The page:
Here’s why the Nissan Quest is the best used van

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Minivans are not that exciting. You tend to only buy one out of necessity – your third child is on the way, so your family will soon outgrow your humble sedan, or maybe you just want a cavernous space to haul whatever. your family loves to transport. They’re endlessly versatile vehicles, but they’re not the kind of thing you get excited about buying and owning.

But that doesn’t always have to be the case. There are minivans from the golden age of the segment that can still provide you with a unique and perhaps even memorable ownership experience. This “fun” can come from anywhere – a neat interior design that makes even mundane tasks a little more interesting, a V6 engine that makes good power and a loud noise, a trunk so big it produces its own gravitational pull, or a design that looks good against the backdrop of overstyle CUVs in 2020.

There are a few vans that could fit that bill, but none tick all the boxes as effectively as the third-gen Nissan Quest (2004-2009). The first and second generations were rebadged Mercury Villagers, which had moderate success but not very well done, and the 2011-2017 fourth-generation Quest is one of the ugliest vehicles of all time.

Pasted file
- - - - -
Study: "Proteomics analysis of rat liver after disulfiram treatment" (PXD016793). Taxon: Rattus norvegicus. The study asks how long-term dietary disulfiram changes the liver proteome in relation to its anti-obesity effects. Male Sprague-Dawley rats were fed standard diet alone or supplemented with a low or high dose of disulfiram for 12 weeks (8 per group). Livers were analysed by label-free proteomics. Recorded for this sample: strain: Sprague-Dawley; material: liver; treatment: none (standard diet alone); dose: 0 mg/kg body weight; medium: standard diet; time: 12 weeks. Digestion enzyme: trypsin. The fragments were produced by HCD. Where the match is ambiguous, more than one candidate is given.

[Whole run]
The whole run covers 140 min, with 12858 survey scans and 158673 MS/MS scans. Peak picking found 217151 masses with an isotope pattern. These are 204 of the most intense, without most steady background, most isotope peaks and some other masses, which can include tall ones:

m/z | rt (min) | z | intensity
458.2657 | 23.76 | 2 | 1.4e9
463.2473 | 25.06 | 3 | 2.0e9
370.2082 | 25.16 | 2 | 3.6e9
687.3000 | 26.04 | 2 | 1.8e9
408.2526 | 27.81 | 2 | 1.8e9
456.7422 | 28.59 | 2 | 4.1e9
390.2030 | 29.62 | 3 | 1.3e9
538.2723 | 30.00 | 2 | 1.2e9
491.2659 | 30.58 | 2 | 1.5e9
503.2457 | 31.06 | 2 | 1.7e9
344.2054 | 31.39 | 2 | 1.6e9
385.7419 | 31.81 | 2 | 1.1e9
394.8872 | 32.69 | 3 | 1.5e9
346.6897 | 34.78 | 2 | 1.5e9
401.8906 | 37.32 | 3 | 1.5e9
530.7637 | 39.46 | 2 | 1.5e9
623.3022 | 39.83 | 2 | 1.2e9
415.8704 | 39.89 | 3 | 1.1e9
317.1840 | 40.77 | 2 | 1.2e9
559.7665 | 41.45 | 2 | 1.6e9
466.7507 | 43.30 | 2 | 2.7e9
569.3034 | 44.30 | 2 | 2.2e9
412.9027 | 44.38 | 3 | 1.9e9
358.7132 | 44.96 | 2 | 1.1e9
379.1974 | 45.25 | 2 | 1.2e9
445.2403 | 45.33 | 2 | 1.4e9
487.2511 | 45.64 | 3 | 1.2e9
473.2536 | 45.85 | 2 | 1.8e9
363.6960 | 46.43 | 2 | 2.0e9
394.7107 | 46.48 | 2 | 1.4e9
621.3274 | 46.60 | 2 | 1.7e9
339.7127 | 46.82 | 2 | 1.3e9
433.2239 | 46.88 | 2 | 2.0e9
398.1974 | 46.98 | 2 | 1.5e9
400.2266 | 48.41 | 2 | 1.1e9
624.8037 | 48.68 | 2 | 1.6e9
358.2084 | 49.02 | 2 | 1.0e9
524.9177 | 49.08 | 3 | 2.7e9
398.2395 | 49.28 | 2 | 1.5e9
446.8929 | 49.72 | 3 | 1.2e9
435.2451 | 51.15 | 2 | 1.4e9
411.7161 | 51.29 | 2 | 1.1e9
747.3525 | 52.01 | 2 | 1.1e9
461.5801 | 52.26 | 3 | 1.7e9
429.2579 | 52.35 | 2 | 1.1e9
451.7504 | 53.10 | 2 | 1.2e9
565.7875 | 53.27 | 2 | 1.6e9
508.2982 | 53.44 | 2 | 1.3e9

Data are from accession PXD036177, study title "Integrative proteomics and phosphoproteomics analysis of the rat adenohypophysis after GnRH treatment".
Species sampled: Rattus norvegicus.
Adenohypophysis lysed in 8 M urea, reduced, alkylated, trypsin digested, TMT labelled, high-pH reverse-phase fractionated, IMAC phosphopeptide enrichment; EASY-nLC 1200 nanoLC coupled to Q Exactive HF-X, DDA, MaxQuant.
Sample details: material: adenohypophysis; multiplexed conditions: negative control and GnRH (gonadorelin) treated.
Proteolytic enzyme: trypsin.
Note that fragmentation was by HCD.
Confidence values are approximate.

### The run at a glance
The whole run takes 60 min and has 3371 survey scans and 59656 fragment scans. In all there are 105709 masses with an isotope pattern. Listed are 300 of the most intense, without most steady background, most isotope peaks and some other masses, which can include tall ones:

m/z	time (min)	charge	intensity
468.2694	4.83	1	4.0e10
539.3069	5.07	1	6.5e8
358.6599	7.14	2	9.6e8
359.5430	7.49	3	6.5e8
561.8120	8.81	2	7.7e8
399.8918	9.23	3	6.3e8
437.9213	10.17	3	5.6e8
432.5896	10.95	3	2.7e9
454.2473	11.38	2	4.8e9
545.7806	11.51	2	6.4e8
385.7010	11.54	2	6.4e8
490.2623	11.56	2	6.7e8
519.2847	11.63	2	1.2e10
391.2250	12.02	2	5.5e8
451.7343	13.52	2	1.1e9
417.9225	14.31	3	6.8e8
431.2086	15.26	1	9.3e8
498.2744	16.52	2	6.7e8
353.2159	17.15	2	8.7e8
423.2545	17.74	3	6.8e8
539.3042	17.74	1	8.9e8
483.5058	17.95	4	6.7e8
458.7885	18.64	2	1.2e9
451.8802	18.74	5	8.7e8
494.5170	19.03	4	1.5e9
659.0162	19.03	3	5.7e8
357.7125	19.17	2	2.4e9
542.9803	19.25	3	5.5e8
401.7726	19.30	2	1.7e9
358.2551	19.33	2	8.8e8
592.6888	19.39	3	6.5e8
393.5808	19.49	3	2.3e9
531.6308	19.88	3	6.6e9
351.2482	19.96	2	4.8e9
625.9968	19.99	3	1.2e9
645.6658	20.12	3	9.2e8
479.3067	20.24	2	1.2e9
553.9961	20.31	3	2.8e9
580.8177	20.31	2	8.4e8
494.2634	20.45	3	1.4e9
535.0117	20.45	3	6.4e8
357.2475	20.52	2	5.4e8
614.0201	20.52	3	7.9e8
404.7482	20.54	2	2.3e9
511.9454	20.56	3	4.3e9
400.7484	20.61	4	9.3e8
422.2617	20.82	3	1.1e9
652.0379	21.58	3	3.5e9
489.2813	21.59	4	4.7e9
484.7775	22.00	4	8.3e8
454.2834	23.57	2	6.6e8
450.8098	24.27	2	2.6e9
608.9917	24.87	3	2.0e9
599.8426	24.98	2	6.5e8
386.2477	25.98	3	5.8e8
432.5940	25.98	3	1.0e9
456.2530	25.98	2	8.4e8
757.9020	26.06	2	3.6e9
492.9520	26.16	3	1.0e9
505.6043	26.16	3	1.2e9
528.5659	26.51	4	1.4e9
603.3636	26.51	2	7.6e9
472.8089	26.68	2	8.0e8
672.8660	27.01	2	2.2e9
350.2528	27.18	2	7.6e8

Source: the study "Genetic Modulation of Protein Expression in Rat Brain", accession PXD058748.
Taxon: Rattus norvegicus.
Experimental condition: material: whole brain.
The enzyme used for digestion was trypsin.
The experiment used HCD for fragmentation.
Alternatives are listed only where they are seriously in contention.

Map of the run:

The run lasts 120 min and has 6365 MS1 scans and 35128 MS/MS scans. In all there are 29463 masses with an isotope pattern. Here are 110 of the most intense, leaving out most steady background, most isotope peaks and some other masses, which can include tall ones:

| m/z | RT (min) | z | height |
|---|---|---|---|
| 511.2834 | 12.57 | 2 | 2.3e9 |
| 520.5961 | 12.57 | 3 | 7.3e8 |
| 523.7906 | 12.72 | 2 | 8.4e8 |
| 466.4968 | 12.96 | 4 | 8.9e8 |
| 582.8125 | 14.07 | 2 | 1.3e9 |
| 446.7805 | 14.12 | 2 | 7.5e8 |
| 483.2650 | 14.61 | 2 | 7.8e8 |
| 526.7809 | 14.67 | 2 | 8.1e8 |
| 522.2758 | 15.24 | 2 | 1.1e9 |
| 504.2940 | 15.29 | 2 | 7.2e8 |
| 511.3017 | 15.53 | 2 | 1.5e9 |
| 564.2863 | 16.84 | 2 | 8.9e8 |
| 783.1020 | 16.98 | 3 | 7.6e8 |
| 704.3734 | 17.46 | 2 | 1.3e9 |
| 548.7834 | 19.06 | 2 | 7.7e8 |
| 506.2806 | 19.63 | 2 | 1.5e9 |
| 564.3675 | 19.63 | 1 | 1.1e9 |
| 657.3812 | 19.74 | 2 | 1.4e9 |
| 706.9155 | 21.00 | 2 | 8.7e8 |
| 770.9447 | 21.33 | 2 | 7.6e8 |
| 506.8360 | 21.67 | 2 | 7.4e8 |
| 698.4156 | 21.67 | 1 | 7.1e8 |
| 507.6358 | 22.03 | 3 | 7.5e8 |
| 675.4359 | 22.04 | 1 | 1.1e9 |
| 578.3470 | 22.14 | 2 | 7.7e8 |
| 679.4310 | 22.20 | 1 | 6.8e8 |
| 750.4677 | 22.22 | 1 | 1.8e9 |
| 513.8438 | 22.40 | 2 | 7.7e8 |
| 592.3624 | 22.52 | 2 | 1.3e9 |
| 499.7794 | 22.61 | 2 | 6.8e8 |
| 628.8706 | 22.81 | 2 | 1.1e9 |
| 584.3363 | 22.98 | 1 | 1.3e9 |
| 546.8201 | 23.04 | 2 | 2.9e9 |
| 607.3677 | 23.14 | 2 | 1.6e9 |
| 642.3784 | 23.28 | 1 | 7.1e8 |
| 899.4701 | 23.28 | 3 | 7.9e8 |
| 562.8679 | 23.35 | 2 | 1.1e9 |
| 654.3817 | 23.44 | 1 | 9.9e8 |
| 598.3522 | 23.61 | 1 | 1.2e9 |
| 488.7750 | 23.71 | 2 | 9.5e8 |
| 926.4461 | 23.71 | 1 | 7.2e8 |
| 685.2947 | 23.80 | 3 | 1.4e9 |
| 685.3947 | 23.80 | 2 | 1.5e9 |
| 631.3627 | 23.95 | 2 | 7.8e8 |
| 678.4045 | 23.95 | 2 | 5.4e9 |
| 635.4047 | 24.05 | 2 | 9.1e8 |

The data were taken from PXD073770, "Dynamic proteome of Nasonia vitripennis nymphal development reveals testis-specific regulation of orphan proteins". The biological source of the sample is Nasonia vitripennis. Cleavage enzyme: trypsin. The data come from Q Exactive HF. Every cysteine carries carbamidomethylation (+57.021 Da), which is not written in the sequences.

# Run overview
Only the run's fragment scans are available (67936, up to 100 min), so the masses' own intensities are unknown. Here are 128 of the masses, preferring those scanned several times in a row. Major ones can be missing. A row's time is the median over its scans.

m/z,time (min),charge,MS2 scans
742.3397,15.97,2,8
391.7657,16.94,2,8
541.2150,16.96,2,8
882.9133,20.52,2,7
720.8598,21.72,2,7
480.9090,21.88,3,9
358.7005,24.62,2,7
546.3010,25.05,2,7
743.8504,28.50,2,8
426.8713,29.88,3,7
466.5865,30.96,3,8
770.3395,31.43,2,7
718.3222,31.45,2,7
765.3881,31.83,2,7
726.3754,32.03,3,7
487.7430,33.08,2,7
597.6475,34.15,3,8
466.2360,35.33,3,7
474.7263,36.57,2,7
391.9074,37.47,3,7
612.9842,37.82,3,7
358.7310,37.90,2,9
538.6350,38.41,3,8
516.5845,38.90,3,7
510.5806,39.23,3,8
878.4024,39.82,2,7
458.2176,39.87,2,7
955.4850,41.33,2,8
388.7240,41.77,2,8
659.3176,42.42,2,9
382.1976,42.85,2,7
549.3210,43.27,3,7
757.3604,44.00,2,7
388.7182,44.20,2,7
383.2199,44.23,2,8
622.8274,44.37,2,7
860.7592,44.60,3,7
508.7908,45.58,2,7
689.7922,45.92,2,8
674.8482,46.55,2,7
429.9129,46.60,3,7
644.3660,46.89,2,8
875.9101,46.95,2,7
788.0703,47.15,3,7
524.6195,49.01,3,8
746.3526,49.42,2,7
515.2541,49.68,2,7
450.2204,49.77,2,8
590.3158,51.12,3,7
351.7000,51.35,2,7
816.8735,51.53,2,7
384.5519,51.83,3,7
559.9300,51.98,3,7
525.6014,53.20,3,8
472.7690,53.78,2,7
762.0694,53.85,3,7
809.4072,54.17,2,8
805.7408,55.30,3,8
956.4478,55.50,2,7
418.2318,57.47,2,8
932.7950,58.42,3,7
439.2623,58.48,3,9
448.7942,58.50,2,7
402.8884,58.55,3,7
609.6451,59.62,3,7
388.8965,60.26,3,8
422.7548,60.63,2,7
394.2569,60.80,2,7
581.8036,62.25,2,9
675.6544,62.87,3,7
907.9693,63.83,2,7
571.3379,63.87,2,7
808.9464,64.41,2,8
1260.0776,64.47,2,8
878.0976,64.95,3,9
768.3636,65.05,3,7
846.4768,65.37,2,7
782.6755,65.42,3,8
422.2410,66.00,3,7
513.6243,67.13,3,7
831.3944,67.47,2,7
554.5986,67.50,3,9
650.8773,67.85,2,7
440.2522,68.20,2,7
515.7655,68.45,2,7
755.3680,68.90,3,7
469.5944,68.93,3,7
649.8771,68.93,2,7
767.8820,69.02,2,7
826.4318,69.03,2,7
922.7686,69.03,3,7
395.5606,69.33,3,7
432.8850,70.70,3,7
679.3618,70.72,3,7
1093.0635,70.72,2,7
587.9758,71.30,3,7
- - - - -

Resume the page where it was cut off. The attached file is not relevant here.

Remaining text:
But this third-generation minivan, especially the pre-facelift model, is a harmonious compromise between styling, interior packaging, and (relative) performance of early 2000s vans that were woefully overlooked in its heyday but still stand out. has aged quite well – which is not the case. easy feat for a 2000s Nissan product – and it stands out as a really interesting product Used Vehicle proposal today.

If you’re on the hunt for a used van, the 2004-2009 Nissan Quest should be at the top of your shopping list, and here’s why.

He sings the song of the 350Z

Nissan Quest 2004

via netcarshow.com

Part of the charm of the Quest lies in the platform it shares with Nissan’s “four-door sports car”, the Maxima. Thus, it inherits certain handling characteristics of the Maxima, which are respectable, and above all, it shares its engine. The 2004-2009 Nissan Quest comes equipped with a 3.5-liter “VQ35” V6, which you’ll also find in the Altima, a handful of Infinitis and the 350Z sports car.

In the Quest, it was tuned to make 240 horsepower, but even so, that was enough to give this van a respectable towing capacity of around 3,500 pounds, and more importantly, it still looks like a VQ35 – that is, pretty good looking if you don’t cut the exhaust and solder your own straight pipe. You can get aftermarket exhausts for the Quest if you’re that inclined, but even the stock system makes enough noise.